Column: LiAngelo Ball leaving UCLA is the best news Bruins could have gotten

LaVar Ball cited his son’s suspension as reason for pulling him from UCLA. (Dec. 4, 2017) (Sign up for our free video newsletter here


After spending several weeks uncomfortably marinating in international embarrassment, the UCLA basketball team has finally received some good news.

The Bruins are getting out of the Ball business.

In an interview with The Times on Monday, LaVar Ball confirmed that he is pulling middle son LiAngelo from school because he is unhappy with how LiAngelo has been treated after he and two teammates admitted shoplifting during UCLA’s season-opening trip to China.

LiAngelo Ball, Jalen Hill and Cody Riley have been suspended indefinitely amid a clamor — including from this space — that they should be suspended for the season. Hey Dan Guerrero, are you going to pull the plug or not?


However, LaVar thinks LiAngelo should have been playing the week after the incident, and so he’s ordered his son back to their Chino Hills home.

“He might as well be in jail,’’ LaVar told the Times’ Eric Sondheimer. “I’m not going to let UCLA take the fire out of my boy by not letting him play for two months. We’re going to do some other options.’’

All of which has UCLA officials undoubtedly offering a whispered hallelujah.

It’s sad that any student would leave a great academic institution simply because one of his parents doesn’t want him to endure an appropriate punishment for a wrongdoing that brought humiliation to his entire school.

Even sadder is that, because of his father’s distracting bluster, UCLA is better off without the kid.

Just as he had with son Lonzo’s Lakers, LaVar had already become a toxic distraction for LiAngelo’s Bruins. The difference is that while the Lakers are heavily invested in Lonzo, the Bruins have never really played with LiAngelo, 19, who wasn’t expected to have a big role on the team and is thus far not considered NBA material.


The Lakers need Lonzo so they must tolerate his father, something which is increasingly difficult in the wake of his repeated public criticism of Lakers coaches. This week, the Lakers even announced an enforcement of what some people are referring to as “The LaVar Ball Rule,’’ in which media members are not allowed to hang out after games in a Staples Center section reserved for player’s families and friends.

Either unable or unwilling to quiet LaVar themselves — can’t Magic Johnson just ask him to shut up? — the Lakers are trying to restrict LaVar’s access. As if that’s going to work.

If LiAngelo remained a Bruin, UCLA would be faced with the same problem. LiAngelo seems quiet and humble like his older brother Lonzo, but this is not about him, it’s about all the noise around him. Without LaVar in the background, the Bruins will revel in renewed focus and quiet.

They can distance themselves from LaVar’s initial comment that the shoplifting was “no big deal.’’ They can separate themselves from LaVar’s attempt to capitalize on the incident when he loudly refused to thank President Donald Trump for helping negotiate the players’ release.

The school’s compliance people don’t have to worry about LaVar risking the NCAA’s wrath by having LiAngelo attempt to peddle his brand’s shoes or apparel. Coach Steve Alford doesn’t have to fret about LaVar’s racially draped second-guessing of his roster, which LaVar did last year when he said of the Bruins, “Realistically you can’t win no championship with three white guys because the foot speed is too slow.’’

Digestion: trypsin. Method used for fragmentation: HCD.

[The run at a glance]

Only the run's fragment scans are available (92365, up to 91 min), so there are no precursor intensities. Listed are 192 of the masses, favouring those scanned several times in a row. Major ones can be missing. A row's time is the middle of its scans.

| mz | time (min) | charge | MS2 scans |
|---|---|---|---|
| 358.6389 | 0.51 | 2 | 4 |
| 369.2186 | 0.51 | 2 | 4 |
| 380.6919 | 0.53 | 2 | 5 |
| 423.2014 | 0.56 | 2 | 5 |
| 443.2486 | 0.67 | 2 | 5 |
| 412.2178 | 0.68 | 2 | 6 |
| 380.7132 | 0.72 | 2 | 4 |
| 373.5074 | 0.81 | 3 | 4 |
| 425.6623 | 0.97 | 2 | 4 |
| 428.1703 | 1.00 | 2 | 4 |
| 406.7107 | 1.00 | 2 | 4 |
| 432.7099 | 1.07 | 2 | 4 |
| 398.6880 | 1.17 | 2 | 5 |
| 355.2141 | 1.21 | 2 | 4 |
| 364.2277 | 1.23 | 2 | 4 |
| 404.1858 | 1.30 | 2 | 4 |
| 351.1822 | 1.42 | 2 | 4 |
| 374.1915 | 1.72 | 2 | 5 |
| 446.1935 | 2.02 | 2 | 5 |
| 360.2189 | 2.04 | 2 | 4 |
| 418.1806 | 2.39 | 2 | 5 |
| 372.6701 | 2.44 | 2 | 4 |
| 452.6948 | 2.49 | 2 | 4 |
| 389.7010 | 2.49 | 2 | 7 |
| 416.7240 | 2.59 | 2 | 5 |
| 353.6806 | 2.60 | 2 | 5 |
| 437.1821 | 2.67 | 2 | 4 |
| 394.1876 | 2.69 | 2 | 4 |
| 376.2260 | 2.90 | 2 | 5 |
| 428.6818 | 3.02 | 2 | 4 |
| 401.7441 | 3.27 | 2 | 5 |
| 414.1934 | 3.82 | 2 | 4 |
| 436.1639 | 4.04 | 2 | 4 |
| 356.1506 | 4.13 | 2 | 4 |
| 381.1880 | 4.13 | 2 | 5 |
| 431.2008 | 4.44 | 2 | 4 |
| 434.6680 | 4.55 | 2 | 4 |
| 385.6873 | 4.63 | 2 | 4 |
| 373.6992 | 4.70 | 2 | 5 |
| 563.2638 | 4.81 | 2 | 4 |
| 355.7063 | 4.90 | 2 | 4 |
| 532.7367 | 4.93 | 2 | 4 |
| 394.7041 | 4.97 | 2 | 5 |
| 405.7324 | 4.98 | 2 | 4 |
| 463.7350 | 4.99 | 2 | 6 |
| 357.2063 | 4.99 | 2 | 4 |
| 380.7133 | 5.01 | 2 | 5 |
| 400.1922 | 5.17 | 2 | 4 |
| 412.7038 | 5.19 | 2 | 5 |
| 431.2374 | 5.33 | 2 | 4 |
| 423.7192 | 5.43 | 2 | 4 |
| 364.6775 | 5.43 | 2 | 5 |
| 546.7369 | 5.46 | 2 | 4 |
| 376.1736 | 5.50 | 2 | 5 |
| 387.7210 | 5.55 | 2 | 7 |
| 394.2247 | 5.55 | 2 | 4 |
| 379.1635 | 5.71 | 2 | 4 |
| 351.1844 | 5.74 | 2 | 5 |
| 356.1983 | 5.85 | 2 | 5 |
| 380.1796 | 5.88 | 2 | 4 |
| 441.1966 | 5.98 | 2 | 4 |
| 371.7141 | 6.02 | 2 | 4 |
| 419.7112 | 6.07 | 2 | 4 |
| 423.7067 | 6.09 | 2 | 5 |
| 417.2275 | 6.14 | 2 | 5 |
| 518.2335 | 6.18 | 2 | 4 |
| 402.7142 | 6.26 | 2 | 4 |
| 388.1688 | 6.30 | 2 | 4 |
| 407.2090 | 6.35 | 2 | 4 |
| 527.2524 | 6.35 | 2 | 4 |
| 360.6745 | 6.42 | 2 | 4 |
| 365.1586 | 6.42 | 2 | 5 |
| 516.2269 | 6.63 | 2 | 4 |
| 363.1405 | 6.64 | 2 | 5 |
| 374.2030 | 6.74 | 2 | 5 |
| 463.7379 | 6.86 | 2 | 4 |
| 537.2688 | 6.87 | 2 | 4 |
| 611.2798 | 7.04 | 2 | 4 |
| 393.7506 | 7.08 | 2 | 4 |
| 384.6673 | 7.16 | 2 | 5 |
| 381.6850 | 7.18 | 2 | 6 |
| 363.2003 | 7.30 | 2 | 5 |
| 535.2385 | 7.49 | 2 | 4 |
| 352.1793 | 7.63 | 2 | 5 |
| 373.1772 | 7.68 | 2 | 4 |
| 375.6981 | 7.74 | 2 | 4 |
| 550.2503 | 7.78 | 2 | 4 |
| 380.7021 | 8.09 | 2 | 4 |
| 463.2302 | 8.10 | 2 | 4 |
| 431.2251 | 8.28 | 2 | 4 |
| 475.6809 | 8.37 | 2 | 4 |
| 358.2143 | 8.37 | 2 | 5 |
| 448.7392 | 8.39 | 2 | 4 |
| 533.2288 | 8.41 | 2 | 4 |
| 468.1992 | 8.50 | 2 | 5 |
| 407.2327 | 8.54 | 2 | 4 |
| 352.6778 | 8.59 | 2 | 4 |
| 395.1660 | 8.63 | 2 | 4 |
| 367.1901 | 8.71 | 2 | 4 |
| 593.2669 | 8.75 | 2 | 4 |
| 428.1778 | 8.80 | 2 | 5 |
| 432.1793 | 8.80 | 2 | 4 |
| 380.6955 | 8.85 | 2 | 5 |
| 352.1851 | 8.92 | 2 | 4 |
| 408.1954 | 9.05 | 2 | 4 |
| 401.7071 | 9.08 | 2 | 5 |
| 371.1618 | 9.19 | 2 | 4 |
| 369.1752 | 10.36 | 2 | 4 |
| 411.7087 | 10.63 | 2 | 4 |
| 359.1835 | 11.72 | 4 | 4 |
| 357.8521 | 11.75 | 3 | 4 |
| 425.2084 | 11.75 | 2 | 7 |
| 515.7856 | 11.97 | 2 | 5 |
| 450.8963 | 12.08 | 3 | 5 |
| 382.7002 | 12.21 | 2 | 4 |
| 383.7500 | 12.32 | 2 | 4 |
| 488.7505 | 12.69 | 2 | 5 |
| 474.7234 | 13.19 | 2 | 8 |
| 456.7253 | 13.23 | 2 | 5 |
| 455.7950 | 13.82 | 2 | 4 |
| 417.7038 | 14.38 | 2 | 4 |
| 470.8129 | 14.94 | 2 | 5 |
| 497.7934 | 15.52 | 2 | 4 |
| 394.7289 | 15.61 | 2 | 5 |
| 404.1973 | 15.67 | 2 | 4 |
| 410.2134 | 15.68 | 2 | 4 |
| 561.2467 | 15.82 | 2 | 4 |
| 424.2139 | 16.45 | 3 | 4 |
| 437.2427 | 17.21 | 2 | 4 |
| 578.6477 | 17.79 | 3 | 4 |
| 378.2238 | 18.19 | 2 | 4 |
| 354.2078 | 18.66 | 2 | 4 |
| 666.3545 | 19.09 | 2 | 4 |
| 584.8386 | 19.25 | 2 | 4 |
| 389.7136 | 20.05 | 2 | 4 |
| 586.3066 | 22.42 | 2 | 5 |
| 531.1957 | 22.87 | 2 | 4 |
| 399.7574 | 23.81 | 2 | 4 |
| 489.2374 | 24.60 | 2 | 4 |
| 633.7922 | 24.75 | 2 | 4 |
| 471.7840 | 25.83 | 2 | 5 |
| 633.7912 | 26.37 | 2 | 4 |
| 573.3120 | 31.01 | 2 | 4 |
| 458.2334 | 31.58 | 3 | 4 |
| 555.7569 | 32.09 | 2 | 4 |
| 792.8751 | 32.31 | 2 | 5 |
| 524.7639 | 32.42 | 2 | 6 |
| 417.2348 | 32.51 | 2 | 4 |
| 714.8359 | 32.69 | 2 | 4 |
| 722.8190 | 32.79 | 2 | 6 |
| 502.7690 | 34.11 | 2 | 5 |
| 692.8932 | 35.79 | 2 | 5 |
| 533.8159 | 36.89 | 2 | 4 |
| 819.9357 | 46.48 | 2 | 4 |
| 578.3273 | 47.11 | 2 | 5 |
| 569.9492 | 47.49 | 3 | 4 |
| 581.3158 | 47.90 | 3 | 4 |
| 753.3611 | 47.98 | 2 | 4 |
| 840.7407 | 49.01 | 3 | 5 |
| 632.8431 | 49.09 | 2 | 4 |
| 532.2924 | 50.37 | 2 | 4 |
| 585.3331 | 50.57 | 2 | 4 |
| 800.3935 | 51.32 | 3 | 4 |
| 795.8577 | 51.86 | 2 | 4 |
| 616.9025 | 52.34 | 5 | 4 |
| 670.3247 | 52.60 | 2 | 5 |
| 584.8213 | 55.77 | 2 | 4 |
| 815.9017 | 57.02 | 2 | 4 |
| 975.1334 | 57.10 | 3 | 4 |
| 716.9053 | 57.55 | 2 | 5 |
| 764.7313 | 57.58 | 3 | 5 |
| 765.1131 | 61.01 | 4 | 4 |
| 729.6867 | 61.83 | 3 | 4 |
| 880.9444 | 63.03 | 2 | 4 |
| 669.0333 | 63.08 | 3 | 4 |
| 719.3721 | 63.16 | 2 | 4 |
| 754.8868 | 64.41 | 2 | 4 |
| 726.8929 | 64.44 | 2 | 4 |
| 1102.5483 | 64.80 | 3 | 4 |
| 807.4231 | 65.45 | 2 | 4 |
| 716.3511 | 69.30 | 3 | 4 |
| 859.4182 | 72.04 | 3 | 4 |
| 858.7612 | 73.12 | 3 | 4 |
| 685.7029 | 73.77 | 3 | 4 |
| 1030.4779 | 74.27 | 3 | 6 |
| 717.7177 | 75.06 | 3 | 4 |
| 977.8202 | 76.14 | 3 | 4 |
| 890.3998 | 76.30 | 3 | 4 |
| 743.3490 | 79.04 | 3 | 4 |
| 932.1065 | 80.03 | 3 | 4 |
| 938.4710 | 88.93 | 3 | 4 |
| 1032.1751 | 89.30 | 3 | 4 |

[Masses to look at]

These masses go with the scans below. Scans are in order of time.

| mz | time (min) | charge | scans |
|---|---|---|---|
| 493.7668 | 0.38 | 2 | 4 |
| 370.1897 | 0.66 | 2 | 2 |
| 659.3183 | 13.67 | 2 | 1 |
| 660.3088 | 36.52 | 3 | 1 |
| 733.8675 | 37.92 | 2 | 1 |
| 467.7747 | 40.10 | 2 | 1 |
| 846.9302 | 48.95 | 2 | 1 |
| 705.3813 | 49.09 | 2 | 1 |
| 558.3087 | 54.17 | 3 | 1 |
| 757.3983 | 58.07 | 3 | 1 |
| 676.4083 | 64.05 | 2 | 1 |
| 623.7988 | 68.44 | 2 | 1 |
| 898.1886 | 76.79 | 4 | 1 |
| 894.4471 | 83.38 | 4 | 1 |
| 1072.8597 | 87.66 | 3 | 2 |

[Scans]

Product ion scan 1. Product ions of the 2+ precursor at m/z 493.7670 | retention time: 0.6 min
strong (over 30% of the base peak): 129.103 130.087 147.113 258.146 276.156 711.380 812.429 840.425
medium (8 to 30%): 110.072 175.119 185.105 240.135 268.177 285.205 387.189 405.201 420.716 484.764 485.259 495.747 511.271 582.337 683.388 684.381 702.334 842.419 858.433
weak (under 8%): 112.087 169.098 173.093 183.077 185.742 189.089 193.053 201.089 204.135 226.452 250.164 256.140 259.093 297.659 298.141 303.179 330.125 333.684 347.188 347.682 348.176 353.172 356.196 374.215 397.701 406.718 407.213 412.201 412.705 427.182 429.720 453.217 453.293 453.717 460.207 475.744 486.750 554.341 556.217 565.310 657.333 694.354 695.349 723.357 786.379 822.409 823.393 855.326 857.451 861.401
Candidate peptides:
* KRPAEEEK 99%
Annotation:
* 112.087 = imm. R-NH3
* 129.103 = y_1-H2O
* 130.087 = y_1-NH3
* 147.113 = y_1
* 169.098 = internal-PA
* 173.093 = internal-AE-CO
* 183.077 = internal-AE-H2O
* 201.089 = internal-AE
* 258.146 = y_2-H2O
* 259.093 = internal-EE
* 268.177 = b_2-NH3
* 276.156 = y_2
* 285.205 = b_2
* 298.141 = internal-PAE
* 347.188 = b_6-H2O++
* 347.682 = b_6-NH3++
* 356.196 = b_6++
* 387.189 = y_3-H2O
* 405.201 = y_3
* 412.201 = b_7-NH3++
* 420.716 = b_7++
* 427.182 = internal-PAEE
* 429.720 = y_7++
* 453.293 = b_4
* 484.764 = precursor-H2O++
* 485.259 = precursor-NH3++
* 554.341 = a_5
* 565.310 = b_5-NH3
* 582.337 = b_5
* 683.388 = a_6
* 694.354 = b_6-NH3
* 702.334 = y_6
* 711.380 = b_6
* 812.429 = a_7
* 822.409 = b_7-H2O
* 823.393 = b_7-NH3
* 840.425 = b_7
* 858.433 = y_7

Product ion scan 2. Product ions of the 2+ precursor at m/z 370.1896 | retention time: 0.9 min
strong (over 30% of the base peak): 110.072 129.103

And UCLA no longer has to answer to nutty quotes like the ones LaVar offered Monday when discussing his son’s withdrawal from school.

Even though the three freshmen admitted to shoplifting from three different stores in an upscale mall in Hangzhou during the Bruins’ trip to China, and even though they might have faced a jail sentence if they were not able to leave China, LaVar thinks UCLA mistreated his son.

“Waste,’’ LaVar said. “I’m not going to let them determine his future.’’

What’s being wasted, of course, is a first-class education for a young man whose father is unwilling to allow him to accept consequences for his actions and receive some real-world schooling.

“I’m taking him and I’m gone,’’ LaVar said. “My boy is loyal to me. I tried to let UCLA deal with the process and he should have been playing the next week.”

His boy is lucky he was allowed to leave China, period. He would be lucky if UCLA only suspended him for a season. He could have used this winter as his redshirt season. He could have shown up at next fall’s first practice older and wiser.

Instead, LaVar has cast him adrift in a sea of LaVar’s ego, where LiAngelo will join youngest son LaMelo, a high school junior and star recruit who was pulled out of Chino Hills High this year to concentrate on basketball and sell more shoes.

For those keeping score, LaVar’s celebrated Big Baller Brand is now attempting to move merchandise on the backs of one kid who quit high school, another who quit college, and a struggling NBA rookie.

In the rare event that he will actually be eligible, LaMelo is reportedly still planning to attend UCLA as the final member of that once-celebrated trio of Ball brother commitments.

Here’s guessing UCLA won’t be leaving the lights on.

Get more of Bill Plaschke’s work and follow him on Twitter @BillPlaschke